CAUTION: Sugary drinks linked to accelerated aging and early signs of Alzheimer’s disease reveals new study
Consuming sugary drinks may increase the risk of developing Alzheimer’s disease, two recent studies revealed. To carry out the first study, a team of researchers at the Boston University School of Medicine pooled data from the Framingham Heart Study and examined more than 5,000 volunteer participants.
The participants were instructed to log their beverage intake through questionnaires that assessed their diets over the past year. The research team found that consuming artificially-sweetened drinks was associated with increased odds of stroke and dementia among the participants.
However, the experts did not observe a causal relationship between sugary drinks and higher dementia rick. The findings were published in the journal Stroke.
The second study, conducted by the same researchers, examined more than 4,000 participants who underwent magnetic resonance imaging, psychological tests, and food frequency questionnaires. The research team found that increased consumption of sugary drinks,which included sodas and fruit juices, was tied to reduced brain volume and lower memory test scores. According to the experts, brain shrinkage is correlated to an increased risk of developing Alzheimer’s disease.
The study also revealed that participants who consumed one or two sugary drinks a day displayed reduced brain volume equivalent to 1.6 years of normal aging, and lower memory scores equivalent to 5.8 years of aging. Participants who consumed more than two sugary drinks per day exhibited brain volume declines equivalent to two years of normal aging, and lower memory test scores equivalent to 11 years of aging.
“Although we can’t prove cause and effect, these data suggest that we should be cautious about drinking sugary beverages. They’re empty calories that contribute to weight gain and metabolic disease,” said lead author Matthew P. Pase in an article in NYTimes.com.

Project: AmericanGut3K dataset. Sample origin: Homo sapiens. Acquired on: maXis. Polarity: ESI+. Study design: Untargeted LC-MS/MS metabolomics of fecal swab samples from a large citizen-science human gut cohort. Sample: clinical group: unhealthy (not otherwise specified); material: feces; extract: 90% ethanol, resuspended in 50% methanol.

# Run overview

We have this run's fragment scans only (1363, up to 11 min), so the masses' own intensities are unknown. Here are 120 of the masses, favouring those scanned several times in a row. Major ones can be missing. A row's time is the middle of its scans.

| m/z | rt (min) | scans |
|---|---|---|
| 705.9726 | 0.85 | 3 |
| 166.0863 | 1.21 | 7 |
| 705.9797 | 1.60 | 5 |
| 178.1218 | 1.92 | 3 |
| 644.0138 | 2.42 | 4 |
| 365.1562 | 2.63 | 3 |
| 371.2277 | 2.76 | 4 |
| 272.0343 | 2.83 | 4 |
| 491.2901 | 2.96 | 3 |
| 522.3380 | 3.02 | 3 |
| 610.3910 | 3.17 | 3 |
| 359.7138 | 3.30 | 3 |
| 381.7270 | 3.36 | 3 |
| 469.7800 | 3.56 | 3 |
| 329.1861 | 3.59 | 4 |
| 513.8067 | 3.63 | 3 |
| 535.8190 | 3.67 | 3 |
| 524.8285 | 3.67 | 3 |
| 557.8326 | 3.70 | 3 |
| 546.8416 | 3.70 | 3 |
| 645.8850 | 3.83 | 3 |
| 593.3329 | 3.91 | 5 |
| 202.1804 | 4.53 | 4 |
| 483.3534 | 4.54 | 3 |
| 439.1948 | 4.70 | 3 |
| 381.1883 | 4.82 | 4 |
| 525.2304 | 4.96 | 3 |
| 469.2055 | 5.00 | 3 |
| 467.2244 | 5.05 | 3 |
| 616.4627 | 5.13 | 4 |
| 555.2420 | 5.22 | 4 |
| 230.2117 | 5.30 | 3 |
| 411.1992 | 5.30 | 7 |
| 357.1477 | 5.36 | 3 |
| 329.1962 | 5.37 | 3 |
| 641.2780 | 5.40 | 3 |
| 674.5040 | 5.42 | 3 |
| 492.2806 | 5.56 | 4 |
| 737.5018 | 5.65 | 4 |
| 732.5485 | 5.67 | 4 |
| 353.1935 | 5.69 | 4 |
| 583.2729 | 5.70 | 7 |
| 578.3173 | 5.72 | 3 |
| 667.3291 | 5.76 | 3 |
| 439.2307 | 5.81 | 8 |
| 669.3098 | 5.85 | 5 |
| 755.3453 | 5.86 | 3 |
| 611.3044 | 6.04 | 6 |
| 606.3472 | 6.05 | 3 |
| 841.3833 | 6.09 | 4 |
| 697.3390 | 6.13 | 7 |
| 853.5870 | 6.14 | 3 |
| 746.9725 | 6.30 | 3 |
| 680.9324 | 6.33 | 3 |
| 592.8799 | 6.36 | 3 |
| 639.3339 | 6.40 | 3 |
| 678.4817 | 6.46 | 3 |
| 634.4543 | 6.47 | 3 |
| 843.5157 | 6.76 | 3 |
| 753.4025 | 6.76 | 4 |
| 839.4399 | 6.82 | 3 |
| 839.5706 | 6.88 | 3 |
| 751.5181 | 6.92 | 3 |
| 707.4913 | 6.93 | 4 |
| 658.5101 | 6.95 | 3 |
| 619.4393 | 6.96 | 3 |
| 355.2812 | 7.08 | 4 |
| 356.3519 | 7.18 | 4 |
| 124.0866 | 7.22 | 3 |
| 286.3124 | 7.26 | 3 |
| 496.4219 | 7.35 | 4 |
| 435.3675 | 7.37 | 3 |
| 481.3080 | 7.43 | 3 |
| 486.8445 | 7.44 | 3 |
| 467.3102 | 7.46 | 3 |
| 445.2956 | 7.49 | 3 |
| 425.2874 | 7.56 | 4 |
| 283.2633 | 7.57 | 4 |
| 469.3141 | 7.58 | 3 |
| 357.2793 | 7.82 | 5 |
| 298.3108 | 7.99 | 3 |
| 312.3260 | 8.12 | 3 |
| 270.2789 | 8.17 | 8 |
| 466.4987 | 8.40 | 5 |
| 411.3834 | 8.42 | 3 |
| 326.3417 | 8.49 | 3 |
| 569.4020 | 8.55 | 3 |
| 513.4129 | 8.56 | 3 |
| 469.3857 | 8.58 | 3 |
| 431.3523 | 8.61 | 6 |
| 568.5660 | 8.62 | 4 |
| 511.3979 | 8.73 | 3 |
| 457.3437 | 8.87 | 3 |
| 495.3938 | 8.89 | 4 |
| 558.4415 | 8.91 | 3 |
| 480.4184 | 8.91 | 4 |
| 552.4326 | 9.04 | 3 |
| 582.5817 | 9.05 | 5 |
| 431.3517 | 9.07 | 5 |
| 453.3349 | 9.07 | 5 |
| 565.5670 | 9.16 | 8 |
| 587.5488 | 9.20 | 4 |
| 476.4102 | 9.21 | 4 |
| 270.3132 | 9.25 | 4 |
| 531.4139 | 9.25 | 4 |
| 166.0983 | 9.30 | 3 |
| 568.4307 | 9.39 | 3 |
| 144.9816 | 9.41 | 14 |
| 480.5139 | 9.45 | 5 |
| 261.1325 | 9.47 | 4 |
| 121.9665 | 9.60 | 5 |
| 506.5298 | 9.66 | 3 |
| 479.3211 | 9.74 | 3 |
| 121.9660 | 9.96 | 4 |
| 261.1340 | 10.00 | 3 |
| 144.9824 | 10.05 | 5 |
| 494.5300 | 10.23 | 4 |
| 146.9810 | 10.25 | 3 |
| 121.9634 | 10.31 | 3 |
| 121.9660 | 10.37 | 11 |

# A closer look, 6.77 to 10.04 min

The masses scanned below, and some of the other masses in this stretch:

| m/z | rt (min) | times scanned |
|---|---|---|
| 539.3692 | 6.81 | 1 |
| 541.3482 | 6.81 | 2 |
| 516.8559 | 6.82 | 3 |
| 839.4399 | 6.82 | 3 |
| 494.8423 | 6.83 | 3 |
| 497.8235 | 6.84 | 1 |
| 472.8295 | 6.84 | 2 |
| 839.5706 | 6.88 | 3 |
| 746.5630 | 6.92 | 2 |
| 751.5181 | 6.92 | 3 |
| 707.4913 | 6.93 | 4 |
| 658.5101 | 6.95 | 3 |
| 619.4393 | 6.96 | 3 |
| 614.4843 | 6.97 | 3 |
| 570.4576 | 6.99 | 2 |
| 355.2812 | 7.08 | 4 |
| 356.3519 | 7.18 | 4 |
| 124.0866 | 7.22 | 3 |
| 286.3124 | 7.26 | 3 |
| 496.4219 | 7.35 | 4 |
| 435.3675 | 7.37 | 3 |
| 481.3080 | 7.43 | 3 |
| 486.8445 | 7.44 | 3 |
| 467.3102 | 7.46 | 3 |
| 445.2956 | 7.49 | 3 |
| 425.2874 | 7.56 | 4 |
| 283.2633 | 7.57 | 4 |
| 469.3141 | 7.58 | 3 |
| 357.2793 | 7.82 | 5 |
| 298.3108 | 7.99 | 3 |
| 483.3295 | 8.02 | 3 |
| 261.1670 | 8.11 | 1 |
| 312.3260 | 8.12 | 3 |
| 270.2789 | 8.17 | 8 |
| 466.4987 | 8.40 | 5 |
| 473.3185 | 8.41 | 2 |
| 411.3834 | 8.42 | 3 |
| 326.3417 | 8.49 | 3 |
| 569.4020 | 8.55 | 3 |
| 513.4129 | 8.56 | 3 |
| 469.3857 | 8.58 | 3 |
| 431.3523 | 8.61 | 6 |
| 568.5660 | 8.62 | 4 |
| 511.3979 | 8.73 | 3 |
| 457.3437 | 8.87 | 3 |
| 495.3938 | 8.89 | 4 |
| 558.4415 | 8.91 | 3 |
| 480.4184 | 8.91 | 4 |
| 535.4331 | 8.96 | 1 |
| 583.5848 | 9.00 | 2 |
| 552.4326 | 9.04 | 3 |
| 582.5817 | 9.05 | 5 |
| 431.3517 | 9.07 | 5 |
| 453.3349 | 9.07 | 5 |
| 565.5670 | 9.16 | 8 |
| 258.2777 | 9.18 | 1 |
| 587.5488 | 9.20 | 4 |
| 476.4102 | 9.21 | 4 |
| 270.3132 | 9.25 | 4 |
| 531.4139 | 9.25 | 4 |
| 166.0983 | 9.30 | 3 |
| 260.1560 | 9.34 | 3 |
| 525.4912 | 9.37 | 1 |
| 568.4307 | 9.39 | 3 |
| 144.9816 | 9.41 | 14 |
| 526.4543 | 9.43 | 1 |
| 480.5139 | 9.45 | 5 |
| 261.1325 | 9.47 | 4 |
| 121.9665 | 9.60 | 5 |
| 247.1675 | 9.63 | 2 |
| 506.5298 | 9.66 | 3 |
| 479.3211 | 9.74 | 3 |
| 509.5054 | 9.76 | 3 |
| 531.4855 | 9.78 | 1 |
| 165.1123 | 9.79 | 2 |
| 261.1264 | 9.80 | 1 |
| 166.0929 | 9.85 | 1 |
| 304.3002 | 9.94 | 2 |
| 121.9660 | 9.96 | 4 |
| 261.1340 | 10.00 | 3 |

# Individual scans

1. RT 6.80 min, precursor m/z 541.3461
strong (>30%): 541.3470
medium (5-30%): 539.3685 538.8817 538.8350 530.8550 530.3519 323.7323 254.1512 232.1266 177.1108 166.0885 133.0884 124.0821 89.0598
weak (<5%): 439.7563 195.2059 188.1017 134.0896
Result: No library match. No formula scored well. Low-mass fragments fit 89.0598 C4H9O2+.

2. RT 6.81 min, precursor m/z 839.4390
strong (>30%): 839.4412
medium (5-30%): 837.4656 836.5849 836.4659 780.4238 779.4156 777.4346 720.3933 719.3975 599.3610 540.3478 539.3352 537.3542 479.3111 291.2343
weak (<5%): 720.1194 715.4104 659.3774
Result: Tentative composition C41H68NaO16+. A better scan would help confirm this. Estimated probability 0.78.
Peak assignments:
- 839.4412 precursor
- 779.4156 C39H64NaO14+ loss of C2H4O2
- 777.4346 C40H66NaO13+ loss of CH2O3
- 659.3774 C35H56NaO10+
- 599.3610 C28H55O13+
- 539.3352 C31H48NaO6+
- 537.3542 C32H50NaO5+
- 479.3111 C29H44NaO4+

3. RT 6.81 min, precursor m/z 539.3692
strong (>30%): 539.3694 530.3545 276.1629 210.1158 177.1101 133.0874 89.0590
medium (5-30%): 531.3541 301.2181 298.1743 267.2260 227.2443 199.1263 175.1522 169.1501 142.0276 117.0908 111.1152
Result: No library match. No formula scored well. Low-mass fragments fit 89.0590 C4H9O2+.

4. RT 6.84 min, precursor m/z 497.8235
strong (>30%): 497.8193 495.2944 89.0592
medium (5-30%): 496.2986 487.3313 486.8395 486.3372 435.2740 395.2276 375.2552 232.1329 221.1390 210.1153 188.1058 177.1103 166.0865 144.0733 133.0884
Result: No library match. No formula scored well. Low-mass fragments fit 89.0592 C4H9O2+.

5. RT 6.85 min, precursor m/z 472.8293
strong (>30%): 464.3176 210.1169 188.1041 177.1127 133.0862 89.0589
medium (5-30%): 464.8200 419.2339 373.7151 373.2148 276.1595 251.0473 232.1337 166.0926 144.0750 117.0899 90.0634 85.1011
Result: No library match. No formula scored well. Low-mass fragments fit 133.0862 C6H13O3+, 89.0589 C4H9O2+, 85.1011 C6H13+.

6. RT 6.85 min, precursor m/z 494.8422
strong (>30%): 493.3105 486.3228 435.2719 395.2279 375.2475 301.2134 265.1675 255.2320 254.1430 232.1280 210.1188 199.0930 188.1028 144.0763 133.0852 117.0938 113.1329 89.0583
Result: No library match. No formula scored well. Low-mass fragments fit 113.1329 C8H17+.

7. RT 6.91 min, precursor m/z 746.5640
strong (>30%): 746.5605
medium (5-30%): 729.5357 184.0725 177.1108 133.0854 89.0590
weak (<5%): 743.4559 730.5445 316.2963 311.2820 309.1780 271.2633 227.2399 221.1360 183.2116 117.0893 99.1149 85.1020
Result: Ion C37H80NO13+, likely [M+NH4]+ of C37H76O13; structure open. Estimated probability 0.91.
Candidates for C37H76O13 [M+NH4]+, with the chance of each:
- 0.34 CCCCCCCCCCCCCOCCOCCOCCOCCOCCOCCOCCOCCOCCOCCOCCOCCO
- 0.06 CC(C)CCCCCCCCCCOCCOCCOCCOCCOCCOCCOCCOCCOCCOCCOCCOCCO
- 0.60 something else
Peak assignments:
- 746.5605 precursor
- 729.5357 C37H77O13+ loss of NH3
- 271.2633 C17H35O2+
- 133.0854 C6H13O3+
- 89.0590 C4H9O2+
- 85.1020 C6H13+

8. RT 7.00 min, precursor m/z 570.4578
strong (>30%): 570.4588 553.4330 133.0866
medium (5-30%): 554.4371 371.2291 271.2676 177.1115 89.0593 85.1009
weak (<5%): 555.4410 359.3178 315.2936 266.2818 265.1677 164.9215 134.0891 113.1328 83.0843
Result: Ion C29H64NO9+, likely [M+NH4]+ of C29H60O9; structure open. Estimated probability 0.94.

The results were published in the journal Alzheimer’s & Dementia.
Previous studies link sugary drinks to Alzheimer’s disease risk
A large number of studies have previously established a correlation between sugary beverage intake and Alzheimer’s disease risk. An animal study published in 2013 demonstrated that consuming sugary drinks resulted in brain changes that signal Alzheimer’s disease onset. As part of the study, researchers at the Macquarie University in Sydney, Australia studied 24 rats that were given either plain water or a water solution containing 10 percent sugar.
The research team observed that the rats given the sugary water solution were more hyperactive compared to the control group. The experts examined the animals’ orbital frontal cortex and found that nearly 300 proteins were altered in the brains of rats given sugary water. The researchers did not observe the same effect in the control group. “This is a lot more change than we anticipated…The results are telling us that sugar exposure has the potential to alter a lot of diverse biological processes and play a role in neurological disorders — much more than we expected. We can’t say from this work that these changes are causing the associated diseases, but it’s a warning that we need to look more closely at the link,” said researcher Jane Franklin in a separate article in WashingtonPost.com.
The findings were presented at the annual conference of the Society for Neuroscience in San Diego, California.
Another animal study revealed that mice given the equivalent of five cans of sugary drinks a day exhibited worse memories compared with the controls. The research team from the University of Alabama also found that mice given high-sugar drinks showed more than twice as many amyloid plaque deposits as those in the controls.
Amyloid plaque deposits serve as red flags for Alzheimer’s disease onset. The results demonstrate the potential role of sugar in disease development, and that cutting back on sugar consumption may help mitigate this risk, the researchers wrote in the Journal of Biological Chemistry.